Saturday 25 November 2017

'It's a big year for Aidan O'Shea, he needs to step it up another gear' - Conor Mortimer

 

Former All-Star forwards Conor Mortimer and Owen Mulligan pictured as they were announced as Paddy Power's GAA ambassadors. Pic : Lorraine O'Sullivan/Sharppix
Former All-Star forwards Conor Mortimer and Owen Mulligan pictured as they were announced as Paddy Power's GAA ambassadors. Pic : Lorraine O'Sullivan/Sharppix

Michael Verney

Conor Mortimer understands why former Mayo joint-managers Noel Connelly and Pat Holmes aired their grievances in public after losing their job under pressure from players but believes it accomplished nothing except "adding more rubbish to the pile" in the county.

After being relieved of their managerial duties in controversial circumstances following a player heave at the end of 2015, Connelly and Holmes sought to get their side of the story in the public eye in a revealing Irish Independent interview before Christmas but Mortimer feels their motives were not in the best interests of helping to end Mayo's 66 years without Sam Maguire.

"If you're effectively shafted, you're going to have an axe to grind at some stage," the former All-Star attacker said. "I don't think their reasons were what they said. For the better of Mayo football, clearly not. Clearly it's a negative for Mayo.

"It's more rubbish on the pile that's there already in relation to all the stuff that has gone on since 1951 in relation to us winning an All-Ireland. You need everything working very smoothly for you to go on and win an All-Ireland without needless stuff like that.

"It's not a personal thing for me but they didn't really have a leg to stand on when the players came chomping, because those players know what it's like at the top level and what it takes in training and preparation to be at the top level."

Mortimer feels the pressure is on Stephen Rochford in his second season at the Mayo helm but he doesn't expect any drastic changes in personnel, although nailing down a permanent spot for Aidan O'Shea (preferably at midfield) is a priority.

"The pressure is on Rochford, that's why you're going to see the majority of the players that have been there the last two or three years will play again this year," the Paddy Power GAA ambassador said.

"The positional sense of Aidan O'Shea is primarily important for Mayo, to play him in a position and leave him in that position. I'd prefer to see him at midfield, he's better there, he needs to get his fitness levels to a level of playing at midfield for 70 minutes.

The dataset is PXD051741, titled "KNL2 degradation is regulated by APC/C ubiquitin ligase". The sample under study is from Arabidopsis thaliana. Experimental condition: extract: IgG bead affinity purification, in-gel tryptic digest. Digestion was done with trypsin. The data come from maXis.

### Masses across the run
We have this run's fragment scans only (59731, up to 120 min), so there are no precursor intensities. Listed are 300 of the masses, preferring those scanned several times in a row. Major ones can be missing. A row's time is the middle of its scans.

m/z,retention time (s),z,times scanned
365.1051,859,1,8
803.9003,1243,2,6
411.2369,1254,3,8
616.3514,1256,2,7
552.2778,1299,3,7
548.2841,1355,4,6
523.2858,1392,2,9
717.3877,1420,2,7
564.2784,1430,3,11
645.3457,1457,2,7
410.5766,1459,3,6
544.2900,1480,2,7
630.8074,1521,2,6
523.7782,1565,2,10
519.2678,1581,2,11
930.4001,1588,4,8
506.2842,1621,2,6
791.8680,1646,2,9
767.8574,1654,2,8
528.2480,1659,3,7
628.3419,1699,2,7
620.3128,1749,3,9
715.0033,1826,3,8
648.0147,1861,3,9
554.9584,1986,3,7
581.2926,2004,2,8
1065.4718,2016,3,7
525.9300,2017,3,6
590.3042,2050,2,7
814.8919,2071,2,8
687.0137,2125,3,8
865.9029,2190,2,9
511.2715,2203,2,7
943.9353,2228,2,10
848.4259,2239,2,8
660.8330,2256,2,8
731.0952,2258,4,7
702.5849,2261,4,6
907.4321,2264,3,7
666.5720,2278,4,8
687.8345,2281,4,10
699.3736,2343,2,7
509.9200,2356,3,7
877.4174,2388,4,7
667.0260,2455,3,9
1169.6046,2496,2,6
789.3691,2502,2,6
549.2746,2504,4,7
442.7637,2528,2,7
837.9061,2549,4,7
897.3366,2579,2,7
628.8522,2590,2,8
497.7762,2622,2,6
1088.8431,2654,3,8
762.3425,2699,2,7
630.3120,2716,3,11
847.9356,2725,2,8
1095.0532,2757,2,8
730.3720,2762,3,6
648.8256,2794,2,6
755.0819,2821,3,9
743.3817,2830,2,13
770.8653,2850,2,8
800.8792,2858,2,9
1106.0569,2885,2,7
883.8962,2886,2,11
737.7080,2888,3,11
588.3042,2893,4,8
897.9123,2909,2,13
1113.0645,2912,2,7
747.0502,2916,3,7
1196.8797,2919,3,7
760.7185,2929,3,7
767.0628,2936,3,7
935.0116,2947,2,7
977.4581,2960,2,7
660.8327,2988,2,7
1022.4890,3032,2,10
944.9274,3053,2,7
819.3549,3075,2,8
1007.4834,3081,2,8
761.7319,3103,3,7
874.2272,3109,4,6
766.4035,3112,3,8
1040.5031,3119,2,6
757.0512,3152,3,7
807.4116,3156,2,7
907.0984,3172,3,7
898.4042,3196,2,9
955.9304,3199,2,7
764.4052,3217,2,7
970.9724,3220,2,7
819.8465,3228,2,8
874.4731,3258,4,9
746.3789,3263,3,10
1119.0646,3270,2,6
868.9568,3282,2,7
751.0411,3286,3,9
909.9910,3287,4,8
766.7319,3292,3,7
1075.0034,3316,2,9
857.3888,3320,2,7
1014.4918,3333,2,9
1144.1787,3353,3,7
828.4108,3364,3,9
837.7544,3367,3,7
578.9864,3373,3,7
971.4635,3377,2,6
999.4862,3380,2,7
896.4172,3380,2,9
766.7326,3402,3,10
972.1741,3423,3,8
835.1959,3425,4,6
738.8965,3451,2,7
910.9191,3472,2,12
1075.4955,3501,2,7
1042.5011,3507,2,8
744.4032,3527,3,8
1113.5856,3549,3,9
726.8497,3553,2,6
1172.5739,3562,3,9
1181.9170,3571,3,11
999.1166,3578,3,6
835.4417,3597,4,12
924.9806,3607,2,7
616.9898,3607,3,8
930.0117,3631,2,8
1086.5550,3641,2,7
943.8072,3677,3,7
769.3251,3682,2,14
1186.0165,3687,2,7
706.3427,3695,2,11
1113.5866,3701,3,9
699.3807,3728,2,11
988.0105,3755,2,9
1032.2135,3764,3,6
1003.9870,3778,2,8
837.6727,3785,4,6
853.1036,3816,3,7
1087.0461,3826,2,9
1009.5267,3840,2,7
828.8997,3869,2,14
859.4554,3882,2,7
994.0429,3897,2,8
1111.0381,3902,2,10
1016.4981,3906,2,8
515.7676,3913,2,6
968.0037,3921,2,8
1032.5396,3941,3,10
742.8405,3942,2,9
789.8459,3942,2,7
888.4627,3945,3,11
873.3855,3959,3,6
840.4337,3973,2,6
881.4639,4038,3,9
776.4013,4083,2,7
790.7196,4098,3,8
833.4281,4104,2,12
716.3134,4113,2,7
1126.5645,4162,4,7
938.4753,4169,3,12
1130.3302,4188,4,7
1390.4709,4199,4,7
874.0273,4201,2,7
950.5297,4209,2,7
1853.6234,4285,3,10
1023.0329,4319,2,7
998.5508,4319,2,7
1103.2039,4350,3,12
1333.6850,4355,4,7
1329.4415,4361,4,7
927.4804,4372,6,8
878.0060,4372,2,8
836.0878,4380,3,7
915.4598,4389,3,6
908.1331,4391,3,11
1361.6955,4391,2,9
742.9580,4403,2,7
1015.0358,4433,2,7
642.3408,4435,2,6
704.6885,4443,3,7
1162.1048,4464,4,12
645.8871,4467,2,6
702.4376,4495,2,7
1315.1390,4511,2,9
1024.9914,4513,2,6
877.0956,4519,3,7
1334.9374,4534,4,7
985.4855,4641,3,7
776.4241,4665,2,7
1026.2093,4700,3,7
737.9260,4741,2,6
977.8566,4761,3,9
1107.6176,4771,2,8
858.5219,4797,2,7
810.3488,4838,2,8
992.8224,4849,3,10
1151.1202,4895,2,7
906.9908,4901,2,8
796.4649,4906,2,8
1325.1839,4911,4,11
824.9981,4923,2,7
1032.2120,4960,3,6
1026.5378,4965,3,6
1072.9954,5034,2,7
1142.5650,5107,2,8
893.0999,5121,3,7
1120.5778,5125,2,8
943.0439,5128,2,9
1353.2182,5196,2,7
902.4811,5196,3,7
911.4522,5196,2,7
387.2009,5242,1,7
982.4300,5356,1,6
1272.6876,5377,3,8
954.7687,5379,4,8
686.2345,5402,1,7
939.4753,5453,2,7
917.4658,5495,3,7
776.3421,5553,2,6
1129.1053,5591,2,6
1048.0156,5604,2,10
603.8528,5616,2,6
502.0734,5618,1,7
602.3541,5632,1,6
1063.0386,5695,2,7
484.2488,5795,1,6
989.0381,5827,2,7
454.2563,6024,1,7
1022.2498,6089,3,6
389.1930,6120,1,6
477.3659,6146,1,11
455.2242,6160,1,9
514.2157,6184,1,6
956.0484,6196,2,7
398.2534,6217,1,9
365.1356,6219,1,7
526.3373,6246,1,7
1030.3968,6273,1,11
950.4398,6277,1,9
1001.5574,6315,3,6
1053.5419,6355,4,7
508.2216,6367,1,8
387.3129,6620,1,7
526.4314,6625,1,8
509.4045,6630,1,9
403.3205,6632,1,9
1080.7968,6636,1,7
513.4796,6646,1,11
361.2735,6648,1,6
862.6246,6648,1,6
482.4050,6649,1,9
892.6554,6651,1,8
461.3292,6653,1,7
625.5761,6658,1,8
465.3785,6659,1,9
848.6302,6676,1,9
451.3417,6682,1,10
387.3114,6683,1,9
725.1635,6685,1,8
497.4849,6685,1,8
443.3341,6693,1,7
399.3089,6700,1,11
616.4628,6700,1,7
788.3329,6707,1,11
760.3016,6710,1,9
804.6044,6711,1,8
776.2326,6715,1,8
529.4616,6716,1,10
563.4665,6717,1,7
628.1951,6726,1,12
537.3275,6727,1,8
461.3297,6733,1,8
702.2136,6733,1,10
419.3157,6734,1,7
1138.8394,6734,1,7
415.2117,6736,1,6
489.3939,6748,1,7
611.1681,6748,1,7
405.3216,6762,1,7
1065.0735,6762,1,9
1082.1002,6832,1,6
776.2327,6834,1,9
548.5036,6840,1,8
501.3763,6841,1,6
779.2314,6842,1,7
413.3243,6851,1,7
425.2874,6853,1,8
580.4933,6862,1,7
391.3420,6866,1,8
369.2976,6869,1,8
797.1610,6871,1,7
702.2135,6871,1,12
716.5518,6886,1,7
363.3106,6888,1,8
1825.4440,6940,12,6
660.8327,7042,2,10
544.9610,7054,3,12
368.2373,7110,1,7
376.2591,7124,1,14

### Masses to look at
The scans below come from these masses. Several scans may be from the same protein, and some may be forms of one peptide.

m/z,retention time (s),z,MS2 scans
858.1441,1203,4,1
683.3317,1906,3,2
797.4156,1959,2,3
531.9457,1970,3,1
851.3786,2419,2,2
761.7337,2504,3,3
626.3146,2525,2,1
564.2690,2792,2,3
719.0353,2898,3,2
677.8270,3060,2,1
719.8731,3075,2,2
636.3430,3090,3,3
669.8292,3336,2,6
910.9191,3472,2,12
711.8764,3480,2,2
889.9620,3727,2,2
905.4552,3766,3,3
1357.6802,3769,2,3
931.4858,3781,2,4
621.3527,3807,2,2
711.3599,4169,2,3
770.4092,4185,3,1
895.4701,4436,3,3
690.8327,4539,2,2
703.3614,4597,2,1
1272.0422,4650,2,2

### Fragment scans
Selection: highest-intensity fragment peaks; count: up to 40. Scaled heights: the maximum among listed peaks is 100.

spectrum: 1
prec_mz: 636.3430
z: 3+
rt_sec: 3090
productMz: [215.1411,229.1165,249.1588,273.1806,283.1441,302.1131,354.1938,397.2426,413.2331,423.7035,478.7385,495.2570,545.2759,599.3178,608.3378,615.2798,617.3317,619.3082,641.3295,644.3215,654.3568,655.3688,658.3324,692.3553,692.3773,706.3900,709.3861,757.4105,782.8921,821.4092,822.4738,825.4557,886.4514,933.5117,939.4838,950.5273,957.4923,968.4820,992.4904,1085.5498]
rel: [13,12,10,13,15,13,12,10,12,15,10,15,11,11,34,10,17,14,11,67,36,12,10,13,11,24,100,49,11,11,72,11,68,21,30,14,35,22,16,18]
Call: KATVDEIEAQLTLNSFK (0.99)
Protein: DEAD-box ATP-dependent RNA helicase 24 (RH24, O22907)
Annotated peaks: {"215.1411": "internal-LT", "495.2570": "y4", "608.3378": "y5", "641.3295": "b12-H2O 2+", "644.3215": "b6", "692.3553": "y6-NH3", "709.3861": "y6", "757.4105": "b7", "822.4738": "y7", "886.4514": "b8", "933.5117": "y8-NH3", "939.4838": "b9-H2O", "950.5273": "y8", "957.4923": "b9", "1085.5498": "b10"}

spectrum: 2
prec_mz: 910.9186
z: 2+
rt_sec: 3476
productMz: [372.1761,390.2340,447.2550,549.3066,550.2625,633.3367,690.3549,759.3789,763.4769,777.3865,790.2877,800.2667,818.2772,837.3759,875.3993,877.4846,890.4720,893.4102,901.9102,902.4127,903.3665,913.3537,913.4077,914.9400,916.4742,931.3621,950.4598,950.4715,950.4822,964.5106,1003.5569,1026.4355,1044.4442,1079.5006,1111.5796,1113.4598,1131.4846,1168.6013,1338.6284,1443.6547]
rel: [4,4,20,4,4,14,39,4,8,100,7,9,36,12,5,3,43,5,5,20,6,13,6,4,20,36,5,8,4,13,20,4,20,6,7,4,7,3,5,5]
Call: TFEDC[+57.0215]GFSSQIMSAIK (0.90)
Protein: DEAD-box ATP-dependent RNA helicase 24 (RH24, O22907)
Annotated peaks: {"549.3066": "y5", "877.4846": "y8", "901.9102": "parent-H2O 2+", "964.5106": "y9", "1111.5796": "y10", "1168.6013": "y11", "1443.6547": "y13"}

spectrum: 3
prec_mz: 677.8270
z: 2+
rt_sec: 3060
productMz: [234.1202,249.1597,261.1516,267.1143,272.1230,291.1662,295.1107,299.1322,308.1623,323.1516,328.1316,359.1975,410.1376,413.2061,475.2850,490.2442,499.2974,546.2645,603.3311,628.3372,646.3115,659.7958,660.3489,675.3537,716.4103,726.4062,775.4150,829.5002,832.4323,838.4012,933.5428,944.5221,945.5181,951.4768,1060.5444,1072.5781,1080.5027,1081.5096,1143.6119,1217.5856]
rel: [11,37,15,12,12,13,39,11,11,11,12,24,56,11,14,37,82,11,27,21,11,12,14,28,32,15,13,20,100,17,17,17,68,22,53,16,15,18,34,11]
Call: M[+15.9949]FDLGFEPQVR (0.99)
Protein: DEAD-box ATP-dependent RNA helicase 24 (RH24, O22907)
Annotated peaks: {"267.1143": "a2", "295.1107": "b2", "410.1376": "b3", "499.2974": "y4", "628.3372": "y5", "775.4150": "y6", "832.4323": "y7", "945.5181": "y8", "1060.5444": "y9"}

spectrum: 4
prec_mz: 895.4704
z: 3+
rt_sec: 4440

"A lot of players out the field struggle and they go inside and get their breath and come back out. To win All-Irelands your levels need to be at the Cian O'Sullivan, the Michael Darragh Macauley, the Kerry midfielders, that you're up and down all day for the full 70 minutes, that's what you need to get to.

"The positional thing is the big one, Rochford needs to sort that out this year for Aidan O'Shea. If we're to win anything he's going to be a primary player for us, if he doesn't play well we will struggle to win games, there's no two ways about it.

"That's not pressure, that's the reality of being one of the top players, you have to perform to win games and if you don't we don't, effectively."

O'Shea is much-maligned in many quarters but Mortimer believes it's only natural as he puts himself in the limelight but he feels much of the criticism is over the top and he feels "it's big a year for him" to deliver on the pitch.

"Aido does his bit of media stuff and he's out and about there, it's very easy for people to have a pop off him in relation to 'you can do all the talking if you win an All-Ireland' which is fair enough that's one side of the argument," Mortimer said.

"At times it's very harsh because a lot of the criticism will come from within, it's a lot of Mayo people that would be on his case and I would've found that over the years, Ciarán McDonald would've found that over the years, that's the hardest part, it's your own. 

"If you put yourself out there you have to be prepared to take the bite when it comes, same with Twitter and social media, you're on it, you're ready for the backlash if you do or say something. As a player if you don't play well you're going to get it.

"He's a big boy, he's not 15 or 16, I would like to see the performances all through the year this year but I go back to it, it's very unfair on him that he's in and out. He's out at midfield, he's in at full-forward, he's not getting settled to one position and that's down to the management.

"It's a big year for him, the best way for him to answer is on the field, lead his team the way he can lead it. He's done it numerous times over the last five or six years since he broke onto the Mayo team as a young fella. It's a big year. He needs to step it up another gear."

Irish Independent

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